Years and Legacy of Angela Merkel

While Germany’s political parties are undertaking intensive maneuvers after last month’s general election, which did not produce a clear winner, attention in the country, in Europe and in the world is focused on the expected governing coalition. The legacy of the outgoing Chancellor Angela Merkel after 16 years in office is also being critically questioned. As a steadfast, steadfast hand, reconciler and stabilizer, both for Germany’s powerful political and economic machine and for the European Union, everyone who emerges as the new helmsman will fight to keep up with his position on national and global affairs.

So far, none of the top runners has been perceived to come close to the resilient lady. The federal elections did not produce a clear winner, the government and chancellor posts were open to any parliamentary group that can cobble together a coalition.

Merkel’s ruling conservative CDU / CSU lost its leadership to the opposition center-left Social Democrats, who are ahead with 25.7 percent of the vote and 206 seats in every coalition. Your boss Olaf Scholz has a chance of becoming chancellor and could mean a more left-wing Germany. The CDU / CSU lost its 16-year lead with 24.1 percent of the vote and 196 seats. The left-wing liberals, the Greens, improved from 5.8 percent of the vote in 2017 to 14.8 percent of the vote and a potential kingmaker role with 118 seats. If you add up the CDU / CSU, seven parties are represented in the lower house. Analysts say negotiations for a governing coalition could take weeks.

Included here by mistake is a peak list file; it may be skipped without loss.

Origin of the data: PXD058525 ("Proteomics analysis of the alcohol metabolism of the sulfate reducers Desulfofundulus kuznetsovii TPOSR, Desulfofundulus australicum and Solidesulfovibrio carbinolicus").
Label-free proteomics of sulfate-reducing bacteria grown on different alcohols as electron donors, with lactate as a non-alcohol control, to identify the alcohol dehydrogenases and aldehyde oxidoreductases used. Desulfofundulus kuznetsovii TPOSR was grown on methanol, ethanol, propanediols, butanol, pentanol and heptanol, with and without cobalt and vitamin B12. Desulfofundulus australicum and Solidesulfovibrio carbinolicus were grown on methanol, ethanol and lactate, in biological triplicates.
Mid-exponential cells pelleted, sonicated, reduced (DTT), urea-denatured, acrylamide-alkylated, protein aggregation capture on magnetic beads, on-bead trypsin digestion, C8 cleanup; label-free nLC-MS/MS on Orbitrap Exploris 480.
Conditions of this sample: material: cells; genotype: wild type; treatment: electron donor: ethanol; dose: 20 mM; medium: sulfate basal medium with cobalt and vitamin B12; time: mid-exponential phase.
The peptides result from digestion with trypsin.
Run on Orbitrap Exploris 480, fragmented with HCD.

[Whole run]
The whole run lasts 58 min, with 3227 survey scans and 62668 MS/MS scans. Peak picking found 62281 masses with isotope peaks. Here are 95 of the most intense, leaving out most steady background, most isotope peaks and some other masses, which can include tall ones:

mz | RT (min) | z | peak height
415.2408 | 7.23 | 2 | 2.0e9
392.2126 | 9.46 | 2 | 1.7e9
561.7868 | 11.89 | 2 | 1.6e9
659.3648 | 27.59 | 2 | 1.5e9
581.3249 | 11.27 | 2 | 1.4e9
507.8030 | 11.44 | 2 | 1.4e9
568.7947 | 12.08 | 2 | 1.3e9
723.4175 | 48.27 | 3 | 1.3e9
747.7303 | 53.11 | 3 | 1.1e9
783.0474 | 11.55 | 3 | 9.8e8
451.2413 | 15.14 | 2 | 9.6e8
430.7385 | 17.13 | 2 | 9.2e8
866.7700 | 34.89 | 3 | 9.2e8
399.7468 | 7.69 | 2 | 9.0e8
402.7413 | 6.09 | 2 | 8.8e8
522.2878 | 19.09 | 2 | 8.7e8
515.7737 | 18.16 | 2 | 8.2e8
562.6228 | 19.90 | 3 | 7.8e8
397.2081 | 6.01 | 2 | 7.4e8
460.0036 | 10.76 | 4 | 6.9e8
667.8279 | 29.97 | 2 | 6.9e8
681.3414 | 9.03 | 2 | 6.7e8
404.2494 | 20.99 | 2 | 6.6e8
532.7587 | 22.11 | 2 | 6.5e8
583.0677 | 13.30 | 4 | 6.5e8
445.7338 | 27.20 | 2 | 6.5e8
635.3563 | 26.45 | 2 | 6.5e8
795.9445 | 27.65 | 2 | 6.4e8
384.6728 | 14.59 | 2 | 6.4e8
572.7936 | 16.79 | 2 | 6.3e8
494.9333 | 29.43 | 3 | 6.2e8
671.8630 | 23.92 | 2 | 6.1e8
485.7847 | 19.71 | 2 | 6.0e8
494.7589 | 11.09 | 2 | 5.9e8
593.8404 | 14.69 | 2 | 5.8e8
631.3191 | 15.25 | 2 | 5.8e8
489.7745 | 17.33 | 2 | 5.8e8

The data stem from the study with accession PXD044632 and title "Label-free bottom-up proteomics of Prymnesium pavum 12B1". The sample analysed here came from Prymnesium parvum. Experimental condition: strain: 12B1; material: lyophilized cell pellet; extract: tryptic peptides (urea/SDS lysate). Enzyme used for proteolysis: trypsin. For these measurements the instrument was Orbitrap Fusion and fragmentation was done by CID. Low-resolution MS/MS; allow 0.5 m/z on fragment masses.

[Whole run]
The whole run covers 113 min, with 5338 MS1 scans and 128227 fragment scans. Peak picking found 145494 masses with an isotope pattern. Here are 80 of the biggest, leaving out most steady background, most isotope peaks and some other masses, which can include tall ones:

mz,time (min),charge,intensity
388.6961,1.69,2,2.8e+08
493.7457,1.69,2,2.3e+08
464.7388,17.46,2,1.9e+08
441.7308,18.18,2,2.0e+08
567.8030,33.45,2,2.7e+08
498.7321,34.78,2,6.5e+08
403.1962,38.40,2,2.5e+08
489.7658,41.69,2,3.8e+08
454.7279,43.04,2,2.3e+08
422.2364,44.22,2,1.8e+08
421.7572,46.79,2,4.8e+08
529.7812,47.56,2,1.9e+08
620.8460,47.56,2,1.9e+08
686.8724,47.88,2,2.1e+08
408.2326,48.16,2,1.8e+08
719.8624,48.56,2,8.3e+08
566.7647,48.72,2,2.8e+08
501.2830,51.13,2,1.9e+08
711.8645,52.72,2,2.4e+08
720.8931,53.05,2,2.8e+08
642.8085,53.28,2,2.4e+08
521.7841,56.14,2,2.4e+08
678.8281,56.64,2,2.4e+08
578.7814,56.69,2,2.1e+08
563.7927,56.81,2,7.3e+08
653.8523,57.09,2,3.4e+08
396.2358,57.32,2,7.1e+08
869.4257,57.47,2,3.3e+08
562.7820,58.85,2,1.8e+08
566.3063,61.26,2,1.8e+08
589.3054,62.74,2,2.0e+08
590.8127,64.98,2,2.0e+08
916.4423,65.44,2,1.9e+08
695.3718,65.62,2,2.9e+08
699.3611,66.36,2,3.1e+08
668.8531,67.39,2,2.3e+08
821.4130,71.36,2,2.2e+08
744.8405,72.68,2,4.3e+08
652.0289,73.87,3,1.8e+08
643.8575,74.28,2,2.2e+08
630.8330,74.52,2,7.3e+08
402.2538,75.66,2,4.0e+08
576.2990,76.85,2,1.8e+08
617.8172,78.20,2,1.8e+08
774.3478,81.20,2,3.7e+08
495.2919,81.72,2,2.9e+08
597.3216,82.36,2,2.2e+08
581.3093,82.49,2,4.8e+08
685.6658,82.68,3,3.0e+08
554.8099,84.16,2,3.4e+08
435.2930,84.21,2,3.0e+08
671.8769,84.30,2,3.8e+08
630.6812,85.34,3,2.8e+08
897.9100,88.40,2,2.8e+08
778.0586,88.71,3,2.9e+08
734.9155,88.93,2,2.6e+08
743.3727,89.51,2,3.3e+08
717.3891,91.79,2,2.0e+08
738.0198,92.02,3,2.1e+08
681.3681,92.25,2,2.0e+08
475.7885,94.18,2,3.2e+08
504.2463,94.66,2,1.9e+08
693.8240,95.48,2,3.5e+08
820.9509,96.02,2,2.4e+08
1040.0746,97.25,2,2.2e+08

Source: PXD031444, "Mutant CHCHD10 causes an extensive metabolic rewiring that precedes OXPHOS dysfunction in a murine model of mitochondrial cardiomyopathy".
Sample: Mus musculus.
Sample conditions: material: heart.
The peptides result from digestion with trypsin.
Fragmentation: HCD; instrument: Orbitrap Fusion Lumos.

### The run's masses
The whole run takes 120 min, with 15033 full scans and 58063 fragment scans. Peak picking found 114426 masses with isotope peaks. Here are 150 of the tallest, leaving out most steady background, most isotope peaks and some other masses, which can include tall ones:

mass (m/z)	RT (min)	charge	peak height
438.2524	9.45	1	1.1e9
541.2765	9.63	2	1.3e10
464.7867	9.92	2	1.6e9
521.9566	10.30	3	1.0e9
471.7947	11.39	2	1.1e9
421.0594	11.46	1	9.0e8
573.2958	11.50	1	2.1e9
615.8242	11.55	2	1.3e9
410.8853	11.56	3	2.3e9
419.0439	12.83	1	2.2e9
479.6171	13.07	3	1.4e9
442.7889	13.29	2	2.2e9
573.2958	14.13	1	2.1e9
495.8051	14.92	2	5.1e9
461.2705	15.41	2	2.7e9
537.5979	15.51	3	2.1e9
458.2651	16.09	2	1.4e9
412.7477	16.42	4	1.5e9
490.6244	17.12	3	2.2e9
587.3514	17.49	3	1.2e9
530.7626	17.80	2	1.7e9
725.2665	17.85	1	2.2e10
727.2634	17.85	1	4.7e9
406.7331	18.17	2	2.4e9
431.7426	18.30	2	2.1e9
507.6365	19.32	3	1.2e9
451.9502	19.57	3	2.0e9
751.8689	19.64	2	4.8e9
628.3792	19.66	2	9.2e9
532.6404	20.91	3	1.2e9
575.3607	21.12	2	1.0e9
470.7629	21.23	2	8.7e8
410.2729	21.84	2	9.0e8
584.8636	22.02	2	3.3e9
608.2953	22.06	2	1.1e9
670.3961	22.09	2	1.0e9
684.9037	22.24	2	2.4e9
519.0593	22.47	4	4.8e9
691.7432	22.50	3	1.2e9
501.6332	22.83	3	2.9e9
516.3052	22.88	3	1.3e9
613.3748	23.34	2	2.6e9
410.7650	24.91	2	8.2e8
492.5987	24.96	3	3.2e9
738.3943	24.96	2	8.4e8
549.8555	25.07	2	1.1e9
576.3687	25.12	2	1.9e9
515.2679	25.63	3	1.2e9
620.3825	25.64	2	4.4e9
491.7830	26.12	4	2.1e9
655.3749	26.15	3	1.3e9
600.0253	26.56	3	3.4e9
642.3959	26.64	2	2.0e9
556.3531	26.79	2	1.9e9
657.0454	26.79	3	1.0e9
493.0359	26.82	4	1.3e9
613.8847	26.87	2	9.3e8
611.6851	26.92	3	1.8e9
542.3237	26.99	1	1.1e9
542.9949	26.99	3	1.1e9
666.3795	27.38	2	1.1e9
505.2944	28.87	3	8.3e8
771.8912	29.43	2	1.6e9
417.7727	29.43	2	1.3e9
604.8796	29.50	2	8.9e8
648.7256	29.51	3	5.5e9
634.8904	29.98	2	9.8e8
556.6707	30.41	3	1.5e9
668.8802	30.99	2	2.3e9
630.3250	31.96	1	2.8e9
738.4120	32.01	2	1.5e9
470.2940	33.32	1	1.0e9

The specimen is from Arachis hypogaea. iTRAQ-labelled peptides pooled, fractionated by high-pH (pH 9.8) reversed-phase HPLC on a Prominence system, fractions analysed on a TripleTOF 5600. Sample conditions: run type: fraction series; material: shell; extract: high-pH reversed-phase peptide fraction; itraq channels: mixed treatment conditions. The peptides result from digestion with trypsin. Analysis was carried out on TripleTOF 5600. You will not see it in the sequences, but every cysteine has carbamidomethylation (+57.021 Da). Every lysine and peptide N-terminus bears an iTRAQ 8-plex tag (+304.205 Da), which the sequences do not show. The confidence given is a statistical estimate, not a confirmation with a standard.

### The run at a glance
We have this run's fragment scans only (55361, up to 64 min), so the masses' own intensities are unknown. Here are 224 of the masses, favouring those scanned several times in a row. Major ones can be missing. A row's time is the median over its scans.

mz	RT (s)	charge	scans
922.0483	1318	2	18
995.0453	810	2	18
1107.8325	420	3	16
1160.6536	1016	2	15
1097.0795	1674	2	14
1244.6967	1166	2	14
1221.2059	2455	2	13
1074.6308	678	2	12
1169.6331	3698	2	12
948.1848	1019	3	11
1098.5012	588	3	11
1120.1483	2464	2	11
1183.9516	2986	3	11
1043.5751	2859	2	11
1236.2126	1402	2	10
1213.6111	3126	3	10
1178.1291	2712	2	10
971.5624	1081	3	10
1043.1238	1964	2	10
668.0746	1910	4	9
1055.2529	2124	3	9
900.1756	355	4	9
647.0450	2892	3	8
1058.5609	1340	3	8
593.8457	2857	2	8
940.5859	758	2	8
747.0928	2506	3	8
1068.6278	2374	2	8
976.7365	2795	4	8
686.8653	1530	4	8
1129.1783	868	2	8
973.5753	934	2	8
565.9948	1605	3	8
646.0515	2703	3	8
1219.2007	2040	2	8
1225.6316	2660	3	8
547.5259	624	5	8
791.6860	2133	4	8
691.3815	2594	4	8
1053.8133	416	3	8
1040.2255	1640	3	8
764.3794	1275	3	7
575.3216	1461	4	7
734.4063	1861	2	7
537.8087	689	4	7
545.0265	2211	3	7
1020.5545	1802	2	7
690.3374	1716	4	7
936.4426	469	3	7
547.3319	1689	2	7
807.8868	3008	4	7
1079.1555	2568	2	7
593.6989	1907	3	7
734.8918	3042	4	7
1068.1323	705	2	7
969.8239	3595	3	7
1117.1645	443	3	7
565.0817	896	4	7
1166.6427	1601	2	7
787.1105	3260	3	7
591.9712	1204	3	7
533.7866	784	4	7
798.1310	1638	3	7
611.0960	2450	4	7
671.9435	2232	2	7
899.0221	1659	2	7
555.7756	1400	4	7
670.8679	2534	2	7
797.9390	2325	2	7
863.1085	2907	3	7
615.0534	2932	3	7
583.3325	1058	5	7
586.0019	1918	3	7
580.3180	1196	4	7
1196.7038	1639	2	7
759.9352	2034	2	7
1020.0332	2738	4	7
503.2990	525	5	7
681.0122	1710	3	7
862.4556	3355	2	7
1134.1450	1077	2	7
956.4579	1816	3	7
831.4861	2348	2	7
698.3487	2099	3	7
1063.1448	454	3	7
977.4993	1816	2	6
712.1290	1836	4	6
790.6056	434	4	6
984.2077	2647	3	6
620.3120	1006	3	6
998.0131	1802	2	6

The survey and the result are a cliffhanger, but they nonetheless show the resilience of the German political system, the interplay of free choice and the ultimate triumph of the people’s will in a living democracy. While Merkel, for example, has remained very popular throughout and is leaving with a current approval rate of around 80 percent, her party has consistently lost its mass appeal. A report from TIME The magazine found that the CDU / CSU slipped from a high share of the vote from 41 percent in 2013 to 33 percent in 2017 and to 24.1 percent in 2021.

The robustness of the mutually reinforcing diversity in a well-functioning parliamentary federal community can also be seen. The CSU remains a state party with headquarters in Bavaria, the largest of the 16 German federal states, but is represented in the middle and, like other regional groups, could be a member of the ruling federal coalition or opposition. The other smaller parties are also potential coalition partners who represent different interests, ideologies and regions. This is different from the winner-take-all system in Nigeria, which inevitably leaves many areas alienated.

Merkel leaves behind a strong economy, dynamic political system and a strong EU that has weathered fierce headwinds in recent years, including the Greek debt crisis, the UK’s exit and the emergence of far-right parties in some member states, the union’s guiding principles.